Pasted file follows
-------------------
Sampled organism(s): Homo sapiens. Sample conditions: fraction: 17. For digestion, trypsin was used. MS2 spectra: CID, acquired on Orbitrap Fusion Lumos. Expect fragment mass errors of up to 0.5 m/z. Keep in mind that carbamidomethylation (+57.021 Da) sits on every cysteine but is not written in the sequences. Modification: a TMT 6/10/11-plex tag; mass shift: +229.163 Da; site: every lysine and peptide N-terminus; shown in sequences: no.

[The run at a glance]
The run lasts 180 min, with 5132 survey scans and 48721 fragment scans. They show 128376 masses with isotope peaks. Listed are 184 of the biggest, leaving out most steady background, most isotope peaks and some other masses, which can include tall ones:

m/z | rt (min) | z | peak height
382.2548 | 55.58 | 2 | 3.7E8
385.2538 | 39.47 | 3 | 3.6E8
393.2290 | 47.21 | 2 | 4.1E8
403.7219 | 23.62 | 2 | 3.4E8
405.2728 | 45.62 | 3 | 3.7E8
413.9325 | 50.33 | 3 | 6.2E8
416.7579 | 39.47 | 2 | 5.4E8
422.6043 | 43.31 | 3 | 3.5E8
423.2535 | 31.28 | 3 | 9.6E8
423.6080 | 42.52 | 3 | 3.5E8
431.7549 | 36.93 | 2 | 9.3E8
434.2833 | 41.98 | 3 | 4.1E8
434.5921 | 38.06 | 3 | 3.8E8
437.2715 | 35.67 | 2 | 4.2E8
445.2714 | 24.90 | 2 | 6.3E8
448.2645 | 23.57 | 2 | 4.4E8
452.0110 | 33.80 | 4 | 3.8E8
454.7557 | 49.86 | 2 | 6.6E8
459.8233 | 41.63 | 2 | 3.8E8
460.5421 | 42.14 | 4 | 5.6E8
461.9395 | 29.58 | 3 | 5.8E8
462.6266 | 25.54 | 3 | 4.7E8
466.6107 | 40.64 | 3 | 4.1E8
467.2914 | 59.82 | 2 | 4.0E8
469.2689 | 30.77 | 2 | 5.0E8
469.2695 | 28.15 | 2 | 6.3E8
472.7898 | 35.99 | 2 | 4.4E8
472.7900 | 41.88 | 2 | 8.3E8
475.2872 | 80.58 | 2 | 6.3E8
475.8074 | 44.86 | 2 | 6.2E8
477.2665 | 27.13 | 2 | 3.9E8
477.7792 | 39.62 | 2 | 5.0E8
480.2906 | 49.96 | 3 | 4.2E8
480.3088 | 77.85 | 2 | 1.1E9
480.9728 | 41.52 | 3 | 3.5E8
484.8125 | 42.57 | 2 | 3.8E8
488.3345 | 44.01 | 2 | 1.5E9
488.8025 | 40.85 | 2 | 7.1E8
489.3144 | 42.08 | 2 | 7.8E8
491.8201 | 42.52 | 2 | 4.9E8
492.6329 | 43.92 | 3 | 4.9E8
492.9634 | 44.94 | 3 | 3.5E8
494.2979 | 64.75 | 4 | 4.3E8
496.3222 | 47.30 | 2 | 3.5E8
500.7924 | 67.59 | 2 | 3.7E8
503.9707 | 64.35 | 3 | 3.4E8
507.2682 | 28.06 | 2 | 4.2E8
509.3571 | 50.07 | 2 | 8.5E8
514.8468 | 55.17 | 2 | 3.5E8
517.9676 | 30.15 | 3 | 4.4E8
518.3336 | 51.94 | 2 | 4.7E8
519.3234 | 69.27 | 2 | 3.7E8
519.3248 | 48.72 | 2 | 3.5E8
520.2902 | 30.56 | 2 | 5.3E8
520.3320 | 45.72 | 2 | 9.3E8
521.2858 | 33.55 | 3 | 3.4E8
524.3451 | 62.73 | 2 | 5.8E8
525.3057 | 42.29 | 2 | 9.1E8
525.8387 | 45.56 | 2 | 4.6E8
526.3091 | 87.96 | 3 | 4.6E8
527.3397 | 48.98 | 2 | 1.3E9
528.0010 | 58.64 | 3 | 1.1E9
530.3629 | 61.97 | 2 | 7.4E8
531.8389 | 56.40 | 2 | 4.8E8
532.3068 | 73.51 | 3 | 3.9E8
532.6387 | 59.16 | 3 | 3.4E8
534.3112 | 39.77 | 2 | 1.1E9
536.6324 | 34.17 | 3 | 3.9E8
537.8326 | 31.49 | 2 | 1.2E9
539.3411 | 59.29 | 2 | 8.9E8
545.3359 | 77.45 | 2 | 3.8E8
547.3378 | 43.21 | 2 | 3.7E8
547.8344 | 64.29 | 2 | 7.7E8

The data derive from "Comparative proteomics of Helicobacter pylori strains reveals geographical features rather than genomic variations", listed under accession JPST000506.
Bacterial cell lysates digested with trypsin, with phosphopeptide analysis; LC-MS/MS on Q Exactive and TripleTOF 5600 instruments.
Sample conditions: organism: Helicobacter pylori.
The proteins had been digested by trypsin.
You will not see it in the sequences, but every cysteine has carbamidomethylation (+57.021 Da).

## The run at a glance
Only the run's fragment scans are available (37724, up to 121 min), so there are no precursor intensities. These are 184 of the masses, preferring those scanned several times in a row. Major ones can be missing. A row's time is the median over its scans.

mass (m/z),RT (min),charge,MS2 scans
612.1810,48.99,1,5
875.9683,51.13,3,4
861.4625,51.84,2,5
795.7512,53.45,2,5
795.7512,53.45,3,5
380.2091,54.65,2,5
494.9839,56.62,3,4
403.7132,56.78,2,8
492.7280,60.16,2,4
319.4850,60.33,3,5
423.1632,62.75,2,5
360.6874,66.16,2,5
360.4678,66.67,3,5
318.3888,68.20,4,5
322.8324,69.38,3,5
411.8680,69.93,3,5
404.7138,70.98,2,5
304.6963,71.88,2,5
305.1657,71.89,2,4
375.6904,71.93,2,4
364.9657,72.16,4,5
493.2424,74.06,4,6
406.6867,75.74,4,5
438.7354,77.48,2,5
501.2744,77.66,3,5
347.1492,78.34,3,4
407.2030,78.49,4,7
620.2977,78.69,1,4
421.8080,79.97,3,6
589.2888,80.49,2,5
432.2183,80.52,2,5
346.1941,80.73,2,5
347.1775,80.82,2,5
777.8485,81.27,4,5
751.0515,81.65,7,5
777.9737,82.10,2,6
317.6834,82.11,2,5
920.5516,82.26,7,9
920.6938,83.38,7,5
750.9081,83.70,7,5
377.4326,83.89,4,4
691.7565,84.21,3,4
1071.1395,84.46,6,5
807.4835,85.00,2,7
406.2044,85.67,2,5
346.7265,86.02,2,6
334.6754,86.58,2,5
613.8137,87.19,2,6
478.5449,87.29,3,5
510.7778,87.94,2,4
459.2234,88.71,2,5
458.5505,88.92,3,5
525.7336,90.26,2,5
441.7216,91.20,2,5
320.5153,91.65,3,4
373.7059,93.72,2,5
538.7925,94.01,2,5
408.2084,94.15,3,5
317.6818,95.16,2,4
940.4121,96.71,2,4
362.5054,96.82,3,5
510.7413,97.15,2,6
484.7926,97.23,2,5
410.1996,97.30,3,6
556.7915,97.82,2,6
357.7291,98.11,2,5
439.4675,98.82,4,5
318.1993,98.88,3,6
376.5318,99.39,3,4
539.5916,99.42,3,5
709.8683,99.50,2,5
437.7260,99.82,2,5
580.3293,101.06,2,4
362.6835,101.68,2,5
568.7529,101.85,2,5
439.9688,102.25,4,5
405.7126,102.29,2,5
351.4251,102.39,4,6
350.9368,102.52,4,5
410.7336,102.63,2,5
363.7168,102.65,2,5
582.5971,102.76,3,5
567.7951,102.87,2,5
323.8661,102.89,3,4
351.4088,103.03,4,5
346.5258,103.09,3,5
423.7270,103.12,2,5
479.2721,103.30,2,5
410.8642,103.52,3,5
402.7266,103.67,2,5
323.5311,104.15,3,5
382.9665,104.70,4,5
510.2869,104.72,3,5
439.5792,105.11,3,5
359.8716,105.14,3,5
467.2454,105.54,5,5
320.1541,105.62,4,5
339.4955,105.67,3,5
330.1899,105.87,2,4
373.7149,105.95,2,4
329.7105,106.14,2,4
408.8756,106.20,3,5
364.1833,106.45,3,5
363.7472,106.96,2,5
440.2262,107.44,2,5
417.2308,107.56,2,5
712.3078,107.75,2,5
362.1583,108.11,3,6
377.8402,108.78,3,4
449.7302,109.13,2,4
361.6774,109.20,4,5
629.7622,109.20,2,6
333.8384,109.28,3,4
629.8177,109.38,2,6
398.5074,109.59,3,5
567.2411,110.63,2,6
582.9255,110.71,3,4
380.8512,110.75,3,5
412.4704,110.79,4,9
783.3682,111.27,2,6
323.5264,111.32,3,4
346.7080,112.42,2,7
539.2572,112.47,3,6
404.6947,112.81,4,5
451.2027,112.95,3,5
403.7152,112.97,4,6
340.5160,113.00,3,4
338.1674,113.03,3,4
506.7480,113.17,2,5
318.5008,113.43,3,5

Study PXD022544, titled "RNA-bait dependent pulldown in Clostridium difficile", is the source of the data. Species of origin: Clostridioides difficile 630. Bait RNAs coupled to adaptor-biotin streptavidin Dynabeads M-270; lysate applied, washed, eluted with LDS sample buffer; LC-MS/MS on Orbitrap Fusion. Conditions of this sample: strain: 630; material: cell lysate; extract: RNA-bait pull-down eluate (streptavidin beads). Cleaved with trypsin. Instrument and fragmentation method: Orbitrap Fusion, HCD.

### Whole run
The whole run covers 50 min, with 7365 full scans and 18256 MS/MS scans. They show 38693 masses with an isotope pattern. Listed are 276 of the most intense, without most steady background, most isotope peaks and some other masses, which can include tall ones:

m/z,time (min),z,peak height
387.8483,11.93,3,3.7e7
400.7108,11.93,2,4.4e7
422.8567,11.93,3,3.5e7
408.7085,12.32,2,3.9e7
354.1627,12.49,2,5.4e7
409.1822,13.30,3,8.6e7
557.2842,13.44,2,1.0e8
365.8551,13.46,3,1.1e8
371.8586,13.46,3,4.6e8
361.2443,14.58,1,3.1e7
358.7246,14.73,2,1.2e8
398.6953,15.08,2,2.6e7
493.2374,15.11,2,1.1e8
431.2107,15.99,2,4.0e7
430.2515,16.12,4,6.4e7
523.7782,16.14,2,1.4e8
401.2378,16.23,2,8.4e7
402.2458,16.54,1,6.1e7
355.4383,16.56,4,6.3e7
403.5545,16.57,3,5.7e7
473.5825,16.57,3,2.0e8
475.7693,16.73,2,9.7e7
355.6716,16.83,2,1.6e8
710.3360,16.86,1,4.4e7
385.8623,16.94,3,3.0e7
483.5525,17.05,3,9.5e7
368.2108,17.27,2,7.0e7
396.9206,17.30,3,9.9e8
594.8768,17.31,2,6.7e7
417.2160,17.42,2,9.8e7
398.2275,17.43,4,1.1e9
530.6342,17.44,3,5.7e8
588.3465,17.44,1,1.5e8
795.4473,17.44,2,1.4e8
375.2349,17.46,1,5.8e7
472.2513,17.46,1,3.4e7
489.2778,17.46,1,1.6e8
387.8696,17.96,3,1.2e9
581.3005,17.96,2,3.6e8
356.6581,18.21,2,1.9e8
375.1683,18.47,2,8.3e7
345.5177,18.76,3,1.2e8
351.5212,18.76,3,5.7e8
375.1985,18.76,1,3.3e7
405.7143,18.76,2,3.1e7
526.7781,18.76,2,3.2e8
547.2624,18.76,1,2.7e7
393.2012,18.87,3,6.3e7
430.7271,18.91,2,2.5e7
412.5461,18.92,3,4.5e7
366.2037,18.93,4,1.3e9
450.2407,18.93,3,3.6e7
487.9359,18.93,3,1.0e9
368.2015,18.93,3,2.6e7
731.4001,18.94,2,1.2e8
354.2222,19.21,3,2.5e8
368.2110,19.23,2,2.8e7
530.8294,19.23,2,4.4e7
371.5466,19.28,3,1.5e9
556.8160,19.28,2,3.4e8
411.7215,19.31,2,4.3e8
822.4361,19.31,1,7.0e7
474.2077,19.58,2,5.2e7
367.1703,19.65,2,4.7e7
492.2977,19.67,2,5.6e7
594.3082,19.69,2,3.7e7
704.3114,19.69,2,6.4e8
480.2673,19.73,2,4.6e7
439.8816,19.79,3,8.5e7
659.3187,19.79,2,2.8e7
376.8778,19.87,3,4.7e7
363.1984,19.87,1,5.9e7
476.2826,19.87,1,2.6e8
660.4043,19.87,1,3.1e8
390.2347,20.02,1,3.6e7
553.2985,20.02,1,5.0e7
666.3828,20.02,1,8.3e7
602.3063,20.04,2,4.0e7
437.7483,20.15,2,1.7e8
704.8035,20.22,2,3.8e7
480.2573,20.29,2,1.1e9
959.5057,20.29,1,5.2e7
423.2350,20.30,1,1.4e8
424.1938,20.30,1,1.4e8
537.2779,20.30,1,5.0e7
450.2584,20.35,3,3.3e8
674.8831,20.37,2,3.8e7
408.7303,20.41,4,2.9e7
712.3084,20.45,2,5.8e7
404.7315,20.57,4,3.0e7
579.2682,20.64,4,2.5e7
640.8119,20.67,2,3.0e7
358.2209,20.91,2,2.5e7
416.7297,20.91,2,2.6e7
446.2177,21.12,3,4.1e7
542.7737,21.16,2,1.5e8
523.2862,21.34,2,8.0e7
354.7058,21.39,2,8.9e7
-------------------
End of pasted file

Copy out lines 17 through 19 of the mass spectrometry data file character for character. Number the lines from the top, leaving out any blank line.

434.5921 | 38.06 | 3 | 3.8E8
437.2715 | 35.67 | 2 | 4.2E8
445.2714 | 24.90 | 2 | 6.3E8